Deep, thoughtful reflection is at the heart of the practice for many educators. John Dewey connected learning to the reflection of experience—not just having experience. Despite its importance, classroom teachers struggle to find time for quiet reflection in the whirlwind of the school year. After teaching a full day, grading assignments, providing feedback to students and families, meeting with advisees and colleagues, and then preparing for the next day, it can be a challenge to find the time or head space for reflection. That’s especially true as a new school year gets underway.
But for teachers who create their own project-based learning (PBL) curriculum, as we do here at Science Leadership Academy, a public magnet high school in Philadelphia, iteration and improvement on evolving units and lesson plans is critical.
Capture the Data
Capturing as much data as possible during the school day can provide a basis for deeper reflection once the school year ends. I use the summer months to really dig into what worked and what didn’t during the previous year. Key data critical to summer planning include:
- Learning: What do the data say about what students learned?
- Student experience: What did students think and feel about their experience and what they learned? What do they think could be changed?
- Improvement: What curriculum and supporting approaches need to be improved?
- Timing: How did the timing of a lesson, project, or unit compare with the plan?
Make It Easy
To make this work, data capture must become a simple and seamless routine in each day, week, and unit. Setting too high a standard for the quality and completeness of this process during the school day can lead to frustration and ultimately to failure. To be successful, develop habits that can be followed in the transitions of the day or in brief, evening sessions.
Capture quick notes from each class:
- What parts of the daily plan were met or delayed?
- Where should the class pick up next time?
- Which students need special support?
- What activities went well or poorly?
- How did you feel about the experience of your students?
Tools could include a note-taking app like Evernote or OneNote, which are especially good at keeping logs organized. Even a paper journal with every day or class separated can work. Brevity here will lead to consistency.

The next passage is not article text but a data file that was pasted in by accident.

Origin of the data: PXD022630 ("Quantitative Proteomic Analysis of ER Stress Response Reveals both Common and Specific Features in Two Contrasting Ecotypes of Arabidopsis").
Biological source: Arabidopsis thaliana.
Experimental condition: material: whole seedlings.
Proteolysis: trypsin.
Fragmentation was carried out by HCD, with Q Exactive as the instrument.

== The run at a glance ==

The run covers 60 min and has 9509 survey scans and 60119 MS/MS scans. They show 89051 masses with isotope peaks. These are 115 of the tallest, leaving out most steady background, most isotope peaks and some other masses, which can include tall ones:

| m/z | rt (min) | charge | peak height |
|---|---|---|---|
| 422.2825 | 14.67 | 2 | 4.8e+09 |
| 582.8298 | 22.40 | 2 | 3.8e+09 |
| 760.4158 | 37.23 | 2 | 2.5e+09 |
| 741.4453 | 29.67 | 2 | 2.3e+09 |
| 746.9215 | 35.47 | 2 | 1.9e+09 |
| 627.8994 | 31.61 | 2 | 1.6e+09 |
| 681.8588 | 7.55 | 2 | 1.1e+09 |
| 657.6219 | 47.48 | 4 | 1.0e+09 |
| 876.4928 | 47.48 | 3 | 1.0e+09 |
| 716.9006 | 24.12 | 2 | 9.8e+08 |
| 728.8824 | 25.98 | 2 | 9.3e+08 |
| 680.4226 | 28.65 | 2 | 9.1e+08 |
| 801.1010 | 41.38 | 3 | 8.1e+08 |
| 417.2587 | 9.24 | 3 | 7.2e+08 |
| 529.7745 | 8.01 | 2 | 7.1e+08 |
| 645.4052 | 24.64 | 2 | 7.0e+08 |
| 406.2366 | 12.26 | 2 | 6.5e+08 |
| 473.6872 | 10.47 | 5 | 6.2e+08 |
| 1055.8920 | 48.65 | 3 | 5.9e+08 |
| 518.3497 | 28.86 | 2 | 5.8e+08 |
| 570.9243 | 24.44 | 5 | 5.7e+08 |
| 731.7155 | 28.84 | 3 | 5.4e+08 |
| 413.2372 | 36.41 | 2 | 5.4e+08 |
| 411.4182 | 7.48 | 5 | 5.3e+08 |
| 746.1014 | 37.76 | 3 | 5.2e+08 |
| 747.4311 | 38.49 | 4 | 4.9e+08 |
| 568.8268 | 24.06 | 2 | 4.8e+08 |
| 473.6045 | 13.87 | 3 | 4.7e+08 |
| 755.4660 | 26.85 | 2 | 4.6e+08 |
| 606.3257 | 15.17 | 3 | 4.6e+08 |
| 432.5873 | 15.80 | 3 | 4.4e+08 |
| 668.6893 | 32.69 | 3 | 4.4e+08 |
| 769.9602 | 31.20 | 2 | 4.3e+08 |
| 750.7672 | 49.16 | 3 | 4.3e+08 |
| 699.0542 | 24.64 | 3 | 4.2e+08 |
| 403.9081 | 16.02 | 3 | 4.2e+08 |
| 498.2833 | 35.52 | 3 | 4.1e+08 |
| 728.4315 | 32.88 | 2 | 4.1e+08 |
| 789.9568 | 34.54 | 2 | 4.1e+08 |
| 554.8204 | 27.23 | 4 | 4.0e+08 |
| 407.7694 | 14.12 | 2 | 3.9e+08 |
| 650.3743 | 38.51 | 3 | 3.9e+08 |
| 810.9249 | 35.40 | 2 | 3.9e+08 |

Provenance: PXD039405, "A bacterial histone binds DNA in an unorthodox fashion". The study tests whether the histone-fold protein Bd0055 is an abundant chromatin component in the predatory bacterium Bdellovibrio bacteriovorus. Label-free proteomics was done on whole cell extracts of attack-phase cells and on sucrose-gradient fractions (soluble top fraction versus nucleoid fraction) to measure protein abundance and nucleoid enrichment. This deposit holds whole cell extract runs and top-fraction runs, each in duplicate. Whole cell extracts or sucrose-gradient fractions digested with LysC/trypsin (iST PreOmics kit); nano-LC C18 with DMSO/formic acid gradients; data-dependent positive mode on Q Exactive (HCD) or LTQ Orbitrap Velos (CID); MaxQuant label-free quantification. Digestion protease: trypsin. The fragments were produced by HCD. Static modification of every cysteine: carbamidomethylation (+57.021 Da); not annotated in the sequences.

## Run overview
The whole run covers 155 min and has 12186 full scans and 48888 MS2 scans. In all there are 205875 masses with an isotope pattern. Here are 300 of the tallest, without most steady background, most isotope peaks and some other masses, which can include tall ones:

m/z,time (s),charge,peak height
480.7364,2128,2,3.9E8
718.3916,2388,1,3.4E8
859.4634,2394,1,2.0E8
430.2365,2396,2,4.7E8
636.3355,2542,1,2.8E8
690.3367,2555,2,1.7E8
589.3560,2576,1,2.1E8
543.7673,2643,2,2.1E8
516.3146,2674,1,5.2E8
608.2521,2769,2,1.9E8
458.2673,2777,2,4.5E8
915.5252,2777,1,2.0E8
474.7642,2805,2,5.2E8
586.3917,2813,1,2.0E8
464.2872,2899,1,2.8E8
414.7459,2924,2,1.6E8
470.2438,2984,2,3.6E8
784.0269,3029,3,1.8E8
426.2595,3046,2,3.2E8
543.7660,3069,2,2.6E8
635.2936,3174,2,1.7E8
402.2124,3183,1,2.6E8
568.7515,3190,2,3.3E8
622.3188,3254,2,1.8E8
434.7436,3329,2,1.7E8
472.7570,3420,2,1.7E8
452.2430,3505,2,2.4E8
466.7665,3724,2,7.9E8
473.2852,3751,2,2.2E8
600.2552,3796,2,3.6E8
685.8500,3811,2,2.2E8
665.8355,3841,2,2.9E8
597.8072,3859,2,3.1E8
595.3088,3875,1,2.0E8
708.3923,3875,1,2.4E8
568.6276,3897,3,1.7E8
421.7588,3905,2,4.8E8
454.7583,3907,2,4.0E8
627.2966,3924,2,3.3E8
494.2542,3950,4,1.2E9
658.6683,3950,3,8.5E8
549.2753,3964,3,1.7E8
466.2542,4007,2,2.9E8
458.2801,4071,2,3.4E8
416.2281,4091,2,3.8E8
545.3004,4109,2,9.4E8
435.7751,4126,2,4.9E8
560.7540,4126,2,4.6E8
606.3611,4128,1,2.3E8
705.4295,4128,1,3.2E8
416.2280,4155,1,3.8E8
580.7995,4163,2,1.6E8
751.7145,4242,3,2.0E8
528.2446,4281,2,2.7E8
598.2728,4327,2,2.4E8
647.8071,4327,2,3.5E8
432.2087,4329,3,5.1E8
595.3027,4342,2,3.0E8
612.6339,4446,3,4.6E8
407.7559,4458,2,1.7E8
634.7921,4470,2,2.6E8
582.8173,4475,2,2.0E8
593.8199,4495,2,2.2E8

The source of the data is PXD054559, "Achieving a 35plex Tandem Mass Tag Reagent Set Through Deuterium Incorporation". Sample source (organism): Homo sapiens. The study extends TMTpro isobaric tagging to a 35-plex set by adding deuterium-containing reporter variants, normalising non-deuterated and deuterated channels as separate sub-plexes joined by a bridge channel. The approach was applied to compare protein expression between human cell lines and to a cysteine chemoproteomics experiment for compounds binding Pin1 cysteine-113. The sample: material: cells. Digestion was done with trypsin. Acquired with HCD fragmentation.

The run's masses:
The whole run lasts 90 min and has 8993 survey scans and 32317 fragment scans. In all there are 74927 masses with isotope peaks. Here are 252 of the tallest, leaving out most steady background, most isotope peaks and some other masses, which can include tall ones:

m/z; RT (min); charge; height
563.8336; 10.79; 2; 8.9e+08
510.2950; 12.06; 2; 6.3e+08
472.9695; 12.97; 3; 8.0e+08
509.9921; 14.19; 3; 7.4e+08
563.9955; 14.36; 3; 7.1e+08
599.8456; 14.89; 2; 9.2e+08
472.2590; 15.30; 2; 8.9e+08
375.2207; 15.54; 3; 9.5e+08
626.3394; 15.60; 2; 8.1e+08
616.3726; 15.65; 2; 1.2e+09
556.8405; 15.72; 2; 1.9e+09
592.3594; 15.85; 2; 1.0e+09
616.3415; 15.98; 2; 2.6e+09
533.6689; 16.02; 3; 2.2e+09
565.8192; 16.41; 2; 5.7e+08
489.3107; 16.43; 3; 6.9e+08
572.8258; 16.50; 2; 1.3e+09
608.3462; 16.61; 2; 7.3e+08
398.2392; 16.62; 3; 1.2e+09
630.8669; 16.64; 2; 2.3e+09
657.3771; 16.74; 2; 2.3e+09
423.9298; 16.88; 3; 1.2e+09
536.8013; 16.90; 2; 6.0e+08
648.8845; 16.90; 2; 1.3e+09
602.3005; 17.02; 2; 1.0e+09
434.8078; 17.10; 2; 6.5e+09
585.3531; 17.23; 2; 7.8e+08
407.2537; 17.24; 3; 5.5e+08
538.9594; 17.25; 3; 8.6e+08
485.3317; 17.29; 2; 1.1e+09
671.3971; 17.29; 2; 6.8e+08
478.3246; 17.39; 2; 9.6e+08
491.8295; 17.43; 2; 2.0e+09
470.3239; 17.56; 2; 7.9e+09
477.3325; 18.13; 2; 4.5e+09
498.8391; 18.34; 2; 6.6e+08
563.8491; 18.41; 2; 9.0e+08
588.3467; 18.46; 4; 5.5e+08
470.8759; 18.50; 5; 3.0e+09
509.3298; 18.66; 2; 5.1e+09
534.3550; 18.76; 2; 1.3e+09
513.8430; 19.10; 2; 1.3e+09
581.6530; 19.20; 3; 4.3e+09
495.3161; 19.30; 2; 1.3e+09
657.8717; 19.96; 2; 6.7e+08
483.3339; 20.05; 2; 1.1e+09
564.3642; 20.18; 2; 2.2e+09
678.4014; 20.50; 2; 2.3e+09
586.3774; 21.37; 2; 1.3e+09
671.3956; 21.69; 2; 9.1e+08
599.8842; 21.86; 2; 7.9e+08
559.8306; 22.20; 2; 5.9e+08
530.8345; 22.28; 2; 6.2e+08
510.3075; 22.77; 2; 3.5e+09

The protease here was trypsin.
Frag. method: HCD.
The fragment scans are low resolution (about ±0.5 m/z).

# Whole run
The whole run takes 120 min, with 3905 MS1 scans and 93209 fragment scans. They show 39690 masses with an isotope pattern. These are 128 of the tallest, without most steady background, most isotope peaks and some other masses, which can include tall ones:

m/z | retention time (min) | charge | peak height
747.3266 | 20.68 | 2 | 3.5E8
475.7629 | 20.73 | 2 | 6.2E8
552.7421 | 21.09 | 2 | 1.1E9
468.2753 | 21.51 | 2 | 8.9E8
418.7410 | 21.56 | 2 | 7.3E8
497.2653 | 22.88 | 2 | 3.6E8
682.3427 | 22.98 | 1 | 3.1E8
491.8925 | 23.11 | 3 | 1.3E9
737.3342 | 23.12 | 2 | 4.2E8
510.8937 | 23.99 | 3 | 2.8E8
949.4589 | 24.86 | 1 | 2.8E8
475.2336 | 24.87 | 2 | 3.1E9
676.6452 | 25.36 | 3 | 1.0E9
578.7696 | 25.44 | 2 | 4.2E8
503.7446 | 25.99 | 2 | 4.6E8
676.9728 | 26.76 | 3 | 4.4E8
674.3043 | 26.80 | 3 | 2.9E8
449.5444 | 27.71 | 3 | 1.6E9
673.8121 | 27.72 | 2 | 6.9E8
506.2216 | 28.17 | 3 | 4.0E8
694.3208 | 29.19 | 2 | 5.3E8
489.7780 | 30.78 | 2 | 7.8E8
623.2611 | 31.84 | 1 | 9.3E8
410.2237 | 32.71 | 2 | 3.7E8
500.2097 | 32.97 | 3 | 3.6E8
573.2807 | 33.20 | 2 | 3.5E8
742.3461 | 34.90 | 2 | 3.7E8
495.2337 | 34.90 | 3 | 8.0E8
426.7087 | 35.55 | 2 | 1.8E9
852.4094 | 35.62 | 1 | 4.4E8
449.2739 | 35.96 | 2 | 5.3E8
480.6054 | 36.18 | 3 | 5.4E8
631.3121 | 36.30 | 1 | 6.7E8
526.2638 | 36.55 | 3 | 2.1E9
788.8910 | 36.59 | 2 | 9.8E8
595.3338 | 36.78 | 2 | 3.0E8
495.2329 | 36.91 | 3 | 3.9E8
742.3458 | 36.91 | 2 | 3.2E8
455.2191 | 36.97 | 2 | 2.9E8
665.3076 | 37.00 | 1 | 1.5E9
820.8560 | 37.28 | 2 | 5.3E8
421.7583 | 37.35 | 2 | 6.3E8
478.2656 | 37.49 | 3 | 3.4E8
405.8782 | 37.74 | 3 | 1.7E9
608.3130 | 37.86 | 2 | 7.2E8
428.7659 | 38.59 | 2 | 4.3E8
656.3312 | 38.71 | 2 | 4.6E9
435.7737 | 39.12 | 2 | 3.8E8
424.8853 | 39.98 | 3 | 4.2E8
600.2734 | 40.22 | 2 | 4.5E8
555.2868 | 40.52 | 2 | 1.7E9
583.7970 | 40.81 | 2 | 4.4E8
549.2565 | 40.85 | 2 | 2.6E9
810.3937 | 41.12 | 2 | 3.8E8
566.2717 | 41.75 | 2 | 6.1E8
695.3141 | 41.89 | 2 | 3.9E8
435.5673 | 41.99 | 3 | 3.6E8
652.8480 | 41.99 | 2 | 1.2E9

A paper printout of each week’s roster provides a place to quickly lay out planned timing and then update as the week progresses. A small stack of these for the coming four to six weeks allows for quick planning or replanning and note taking in a way that an online calendar alone can’t match.
In the quest to not lose information, time is not a teacher’s friend. Clarity about what just happened during a day or unit, what went well, what needs improvement, and individual observations of student performance quickly degrades with every hour that passes. To preserve this fidelity, leverage the power of the smartphone’s memo recorder, and get into the habit of creating quick summaries of the outcomes of every project and unit. These recordings can then serve as an accurate time capsule as curriculum is reviewed and replanned each summer.
Use a Google Form at the end of each unit and quarter to provide voice to students. Ask the direct questions that will lead to better learning:
- How did this unit go for you?
- What did you learn?
- What was taught that you feel you didn’t learn?
- How could I improve this unit in the future? What should go slower or faster? What could I drop or add?
- What advice would you have for future students?
At the end of each unit, read through all these surveys and make a list of a dozen key takeaways that will be reviewed during deeper reflection time. When a teacher models a process of openness, vulnerability, and a desire to improve, students see another way for them to develop.
Two-Way Peer Observation
Peer or mentor observation is another critical component to reflection. Implement a program where teachers can pair up for two-way observations. A teacher can request that a partner deeply observe and reflect on one or two specific areas of their practice. Use observation protocols that allow for both detailed observations, such as “at 10:05, J. raised her hand but then dropped it quickly,” and thought-provoking queries, such as “I wonder what differences existed in how you and your students perceived the application of the reading.”
These types of observational notes at varied levels of detail provide a rich data source that can help inform later deep thought.
In my practice, I pull all this information together, first alone and then with my partner teacher in multiple sessions over the summer, to review each unit, project, and lesson. This allows us to rethink our curriculum and modify our learning objectives, assessments, projects, and lesson plans for the coming year.
The high-fidelity data we review and the processes that support their capture have allowed me to be in the moment with my students while still gathering the data I will use to improve as an educator in the coming year.